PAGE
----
This post contains links to other sites and social media posts, none are affiliate and I haven’t been asked to share these, it’s just what I have personally found helpful. Any links to resources have not been created by me unless stated otherwise.
I always intended to eventually use my blog to discuss important topics, as well as travel and lifestyle. The name “Watt The Blog” is a play on words with my name and “what the fuck” – the idea being to discuss my weekly WTF moments – I think we can agree that the world is one big WTF right now. However, I’ve found myself waiting for “the right time”, until I develop my writing skills and to have a bigger following, but… why wait?
Last week, I, along with many other White people, had to face up to the fact that we have an undeniable privilege that we haven’t been putting to good use.
Racism doesn’t just come in the form that first comes to mind, which is why a lot of us defensively state we are simply not racist. Unfortunately, it’s not that simple: the fact is that racism is a spectrum and right now, society is inherently racist against Black people. This means that, without always meaning to be, we have all been guilty of a form of racism and I won’t believe you if you try to argue otherwise. Don’t get me wrong, I’m sure that if you’re reading this, you’re certainly not outwardly and overtly racist, but I’m also sure that you’re in the same boat as me in realising that things are complicated and we need to do much, much better. So, what next? Here is what I’ve learnt so far about how we need to step up.
Apologise and be willing to accept our White privilege
Without making this about me, (another thing many of us are guilty of doing, albeit without necessarily meaning to) here are my apologies:
I am so sorry that I had not recognised my privilege up until now. I have now realised what it is to have White privilege and accept the responsibility that comes with it.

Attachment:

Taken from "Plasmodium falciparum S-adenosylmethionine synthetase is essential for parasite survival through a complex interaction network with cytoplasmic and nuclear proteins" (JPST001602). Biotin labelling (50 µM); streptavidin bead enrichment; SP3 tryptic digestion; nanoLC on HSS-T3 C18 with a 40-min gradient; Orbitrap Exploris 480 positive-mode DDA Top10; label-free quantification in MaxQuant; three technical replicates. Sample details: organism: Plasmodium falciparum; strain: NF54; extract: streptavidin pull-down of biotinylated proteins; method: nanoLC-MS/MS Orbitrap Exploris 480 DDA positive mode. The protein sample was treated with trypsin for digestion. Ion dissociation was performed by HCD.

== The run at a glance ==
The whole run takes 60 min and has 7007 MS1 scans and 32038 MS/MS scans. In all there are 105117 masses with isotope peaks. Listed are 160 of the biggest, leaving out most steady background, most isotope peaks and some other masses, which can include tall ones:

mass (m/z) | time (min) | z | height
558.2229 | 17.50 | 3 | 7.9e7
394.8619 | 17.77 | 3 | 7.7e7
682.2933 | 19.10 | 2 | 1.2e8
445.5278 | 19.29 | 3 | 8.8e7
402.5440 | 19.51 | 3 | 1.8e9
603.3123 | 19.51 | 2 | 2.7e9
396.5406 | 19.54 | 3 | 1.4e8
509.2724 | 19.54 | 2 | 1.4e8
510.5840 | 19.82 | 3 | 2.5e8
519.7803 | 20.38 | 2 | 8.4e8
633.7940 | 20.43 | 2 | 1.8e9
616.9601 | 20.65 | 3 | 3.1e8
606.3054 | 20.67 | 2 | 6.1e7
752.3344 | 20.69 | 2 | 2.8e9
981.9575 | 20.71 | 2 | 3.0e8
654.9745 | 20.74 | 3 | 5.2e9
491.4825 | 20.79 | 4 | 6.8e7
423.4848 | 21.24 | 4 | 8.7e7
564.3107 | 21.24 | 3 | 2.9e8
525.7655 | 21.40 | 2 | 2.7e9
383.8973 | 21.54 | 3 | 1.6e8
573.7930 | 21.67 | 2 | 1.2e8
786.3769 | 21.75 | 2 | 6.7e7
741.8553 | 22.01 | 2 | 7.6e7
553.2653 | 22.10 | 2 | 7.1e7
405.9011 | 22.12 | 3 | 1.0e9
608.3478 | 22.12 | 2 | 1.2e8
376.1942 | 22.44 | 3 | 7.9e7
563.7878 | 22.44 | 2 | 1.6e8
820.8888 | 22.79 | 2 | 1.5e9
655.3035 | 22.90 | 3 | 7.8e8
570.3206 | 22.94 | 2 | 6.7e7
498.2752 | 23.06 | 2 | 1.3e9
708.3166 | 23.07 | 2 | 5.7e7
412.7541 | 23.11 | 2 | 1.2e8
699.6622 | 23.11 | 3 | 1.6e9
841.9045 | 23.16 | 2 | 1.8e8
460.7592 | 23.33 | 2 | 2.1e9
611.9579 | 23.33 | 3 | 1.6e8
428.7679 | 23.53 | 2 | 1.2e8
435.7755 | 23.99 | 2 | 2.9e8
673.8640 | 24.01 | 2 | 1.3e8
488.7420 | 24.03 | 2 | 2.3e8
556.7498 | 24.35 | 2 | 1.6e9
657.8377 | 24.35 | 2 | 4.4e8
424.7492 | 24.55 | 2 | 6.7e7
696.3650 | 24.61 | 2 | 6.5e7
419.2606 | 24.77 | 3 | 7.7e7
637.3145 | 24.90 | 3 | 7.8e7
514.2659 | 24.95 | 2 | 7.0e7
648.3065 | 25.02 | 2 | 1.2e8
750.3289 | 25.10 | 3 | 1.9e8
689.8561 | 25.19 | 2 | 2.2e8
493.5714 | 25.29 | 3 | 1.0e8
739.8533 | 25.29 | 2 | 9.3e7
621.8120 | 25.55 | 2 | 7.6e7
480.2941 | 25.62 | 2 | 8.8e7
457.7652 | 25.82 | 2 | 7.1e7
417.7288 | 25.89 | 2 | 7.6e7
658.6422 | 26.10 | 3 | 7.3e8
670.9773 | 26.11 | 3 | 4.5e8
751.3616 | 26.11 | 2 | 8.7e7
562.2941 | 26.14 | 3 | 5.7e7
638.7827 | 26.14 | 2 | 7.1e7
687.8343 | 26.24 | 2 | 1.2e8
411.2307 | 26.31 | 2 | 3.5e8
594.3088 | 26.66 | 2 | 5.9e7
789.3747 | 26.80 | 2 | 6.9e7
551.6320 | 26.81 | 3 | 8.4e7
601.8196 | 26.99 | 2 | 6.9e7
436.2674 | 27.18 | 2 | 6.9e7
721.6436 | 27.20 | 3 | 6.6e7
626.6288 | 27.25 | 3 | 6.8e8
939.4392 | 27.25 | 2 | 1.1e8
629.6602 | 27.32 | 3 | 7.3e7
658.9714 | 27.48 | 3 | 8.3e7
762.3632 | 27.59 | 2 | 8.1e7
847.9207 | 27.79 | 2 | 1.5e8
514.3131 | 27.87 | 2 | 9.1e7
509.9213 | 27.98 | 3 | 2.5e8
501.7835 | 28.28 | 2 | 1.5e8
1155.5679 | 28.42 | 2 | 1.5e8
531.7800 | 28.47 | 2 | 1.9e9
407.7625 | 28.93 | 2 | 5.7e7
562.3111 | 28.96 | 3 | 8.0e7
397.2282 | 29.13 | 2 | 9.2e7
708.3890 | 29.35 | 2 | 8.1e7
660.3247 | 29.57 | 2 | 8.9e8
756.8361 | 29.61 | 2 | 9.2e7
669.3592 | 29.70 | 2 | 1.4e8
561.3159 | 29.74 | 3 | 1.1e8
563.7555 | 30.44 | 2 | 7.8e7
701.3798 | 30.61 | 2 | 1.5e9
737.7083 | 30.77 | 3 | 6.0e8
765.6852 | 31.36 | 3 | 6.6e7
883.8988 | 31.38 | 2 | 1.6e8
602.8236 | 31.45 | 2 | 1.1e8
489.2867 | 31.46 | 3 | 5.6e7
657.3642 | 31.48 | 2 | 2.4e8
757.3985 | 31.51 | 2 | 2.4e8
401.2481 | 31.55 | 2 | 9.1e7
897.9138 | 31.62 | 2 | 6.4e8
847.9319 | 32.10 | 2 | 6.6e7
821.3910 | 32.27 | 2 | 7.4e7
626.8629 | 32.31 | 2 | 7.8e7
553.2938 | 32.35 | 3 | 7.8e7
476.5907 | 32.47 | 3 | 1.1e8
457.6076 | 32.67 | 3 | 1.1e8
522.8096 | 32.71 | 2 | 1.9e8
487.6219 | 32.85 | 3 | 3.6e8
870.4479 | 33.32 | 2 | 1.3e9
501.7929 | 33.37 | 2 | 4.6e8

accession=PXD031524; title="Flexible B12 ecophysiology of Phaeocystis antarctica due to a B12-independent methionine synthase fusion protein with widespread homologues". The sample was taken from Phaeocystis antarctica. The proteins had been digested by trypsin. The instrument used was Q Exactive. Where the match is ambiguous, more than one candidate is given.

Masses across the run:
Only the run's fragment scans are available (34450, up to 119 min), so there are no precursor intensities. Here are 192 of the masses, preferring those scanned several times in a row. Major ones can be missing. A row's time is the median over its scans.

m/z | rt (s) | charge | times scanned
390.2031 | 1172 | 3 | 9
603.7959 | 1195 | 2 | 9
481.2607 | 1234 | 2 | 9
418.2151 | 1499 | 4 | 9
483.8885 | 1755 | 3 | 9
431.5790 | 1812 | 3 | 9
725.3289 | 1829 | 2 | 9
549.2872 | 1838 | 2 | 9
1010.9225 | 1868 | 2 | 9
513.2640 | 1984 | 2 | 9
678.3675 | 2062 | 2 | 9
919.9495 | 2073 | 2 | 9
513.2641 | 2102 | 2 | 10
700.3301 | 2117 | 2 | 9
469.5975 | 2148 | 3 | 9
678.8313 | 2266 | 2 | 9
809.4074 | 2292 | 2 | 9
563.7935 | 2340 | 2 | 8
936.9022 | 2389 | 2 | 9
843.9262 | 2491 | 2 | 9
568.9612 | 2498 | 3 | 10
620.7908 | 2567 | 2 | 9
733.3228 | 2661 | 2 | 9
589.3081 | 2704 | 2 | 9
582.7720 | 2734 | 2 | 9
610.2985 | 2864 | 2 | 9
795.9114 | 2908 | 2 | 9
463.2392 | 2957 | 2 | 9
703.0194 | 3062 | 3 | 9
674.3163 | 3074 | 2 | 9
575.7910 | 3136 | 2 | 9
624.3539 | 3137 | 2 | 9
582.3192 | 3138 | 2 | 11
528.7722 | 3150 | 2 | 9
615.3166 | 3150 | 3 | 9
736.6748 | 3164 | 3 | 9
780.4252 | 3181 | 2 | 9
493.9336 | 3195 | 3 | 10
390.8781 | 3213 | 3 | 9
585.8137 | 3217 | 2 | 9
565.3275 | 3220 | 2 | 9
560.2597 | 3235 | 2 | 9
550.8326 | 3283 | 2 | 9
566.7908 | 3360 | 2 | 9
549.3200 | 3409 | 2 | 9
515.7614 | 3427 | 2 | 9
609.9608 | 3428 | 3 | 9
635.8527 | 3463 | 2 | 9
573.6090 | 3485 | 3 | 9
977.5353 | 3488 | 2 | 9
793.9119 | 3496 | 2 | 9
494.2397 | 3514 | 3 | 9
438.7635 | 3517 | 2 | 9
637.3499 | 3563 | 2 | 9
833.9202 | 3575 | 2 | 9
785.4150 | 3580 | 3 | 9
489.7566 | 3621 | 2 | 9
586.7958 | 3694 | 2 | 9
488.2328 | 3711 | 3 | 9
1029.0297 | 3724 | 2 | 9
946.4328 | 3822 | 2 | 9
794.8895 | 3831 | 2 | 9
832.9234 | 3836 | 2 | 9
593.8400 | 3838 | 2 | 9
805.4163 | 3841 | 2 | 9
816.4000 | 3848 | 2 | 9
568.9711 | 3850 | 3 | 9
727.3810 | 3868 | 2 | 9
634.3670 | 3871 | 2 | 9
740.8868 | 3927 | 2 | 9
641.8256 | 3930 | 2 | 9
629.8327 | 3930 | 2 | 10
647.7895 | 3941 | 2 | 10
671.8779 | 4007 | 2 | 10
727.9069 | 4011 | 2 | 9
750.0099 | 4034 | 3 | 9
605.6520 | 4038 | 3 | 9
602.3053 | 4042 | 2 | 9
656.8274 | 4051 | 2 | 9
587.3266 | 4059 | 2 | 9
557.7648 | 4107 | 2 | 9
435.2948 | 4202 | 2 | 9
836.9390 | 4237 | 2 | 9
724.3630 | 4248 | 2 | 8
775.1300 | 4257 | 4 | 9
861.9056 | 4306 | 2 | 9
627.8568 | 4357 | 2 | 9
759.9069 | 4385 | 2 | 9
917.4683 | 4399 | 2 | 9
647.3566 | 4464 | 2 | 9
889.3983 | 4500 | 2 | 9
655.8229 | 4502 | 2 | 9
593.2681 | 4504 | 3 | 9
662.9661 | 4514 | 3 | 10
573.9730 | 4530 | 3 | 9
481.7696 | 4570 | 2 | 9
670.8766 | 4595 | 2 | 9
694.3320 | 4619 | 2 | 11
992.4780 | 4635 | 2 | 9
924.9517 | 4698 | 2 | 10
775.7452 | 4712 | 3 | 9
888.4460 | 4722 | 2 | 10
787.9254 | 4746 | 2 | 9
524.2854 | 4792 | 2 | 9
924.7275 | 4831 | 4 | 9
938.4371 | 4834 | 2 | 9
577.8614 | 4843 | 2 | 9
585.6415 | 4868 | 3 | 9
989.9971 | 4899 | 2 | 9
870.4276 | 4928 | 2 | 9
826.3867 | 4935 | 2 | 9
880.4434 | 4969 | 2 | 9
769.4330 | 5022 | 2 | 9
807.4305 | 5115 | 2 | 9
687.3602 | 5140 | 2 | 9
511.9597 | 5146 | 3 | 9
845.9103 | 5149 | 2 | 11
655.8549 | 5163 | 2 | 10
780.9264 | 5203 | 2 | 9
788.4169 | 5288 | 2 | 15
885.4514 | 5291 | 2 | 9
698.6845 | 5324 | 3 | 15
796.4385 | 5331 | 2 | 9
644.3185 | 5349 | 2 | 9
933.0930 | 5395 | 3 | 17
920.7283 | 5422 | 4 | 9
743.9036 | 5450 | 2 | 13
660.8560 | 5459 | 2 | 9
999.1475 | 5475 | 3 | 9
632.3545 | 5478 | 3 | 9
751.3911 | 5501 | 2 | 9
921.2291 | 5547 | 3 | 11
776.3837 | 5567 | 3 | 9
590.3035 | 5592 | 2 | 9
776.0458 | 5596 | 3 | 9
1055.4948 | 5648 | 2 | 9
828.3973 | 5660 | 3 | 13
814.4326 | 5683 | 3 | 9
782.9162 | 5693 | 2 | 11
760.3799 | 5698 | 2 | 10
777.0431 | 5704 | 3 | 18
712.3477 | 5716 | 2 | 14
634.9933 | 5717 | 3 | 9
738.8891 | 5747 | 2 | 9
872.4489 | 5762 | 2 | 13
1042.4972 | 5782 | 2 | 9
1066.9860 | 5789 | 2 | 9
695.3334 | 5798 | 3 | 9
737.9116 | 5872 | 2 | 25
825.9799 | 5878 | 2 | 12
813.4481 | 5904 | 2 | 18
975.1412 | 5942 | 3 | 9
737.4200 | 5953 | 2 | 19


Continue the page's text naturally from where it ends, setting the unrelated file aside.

I am sorry for ever thinking that I understand, when I could never understand what it means to face racism on a daily basis. The most (or least) I can do is stand in unity.
I am sorry for not understanding what Black Lives Matter meant up until now, and for previously taking the “don’t all lives matter?” stance. If you’re still not sure on this, the point is that all lives DO matter, but right now Black lives are being taken and treated as though they DON’T matter. All lives can’t actually matter until Black lives do too.
I am sorry for not being actively anti-racist and for thinking that simply being “not racist” was enough.
Stop trying to be a perfect ally
Many have said they didn’t want to write a post until they knew how to properly address the subject and that it can feel like you can’t do right for wrong at the moment. However, it’s better to speak up and get it wrong, than to say nothing at all. We will need to accept that we may get called out, if we approach something from the wrong angle perhaps, but then if we do, to listen and learn and adjust our thinking.
This is a learning curve for many of us but at the end of the day, it’s a problem that needs to be fixed, which simply cannot be done by Black people alone. As James Corden said recently – “how can the Black community dismantle a problem that they didn’t create?”
Listen and learn
I highly recommend that you check out this link for the BLM card – these are more related to America but still relevant. If you’re from the UK like me then this article is also really helpful. If you have found any other useful links, please do share in the comments!
The learning curve is continuous. It’s vital to keep reading, watching, listening and learning until long after the protests have died down. This isn’t just a one time thing, or a social media trend. Although social media has been brilliant recently for sharing knowledge and I honestly feel that I’ve learnt more in the past week or so, than I ever did in school.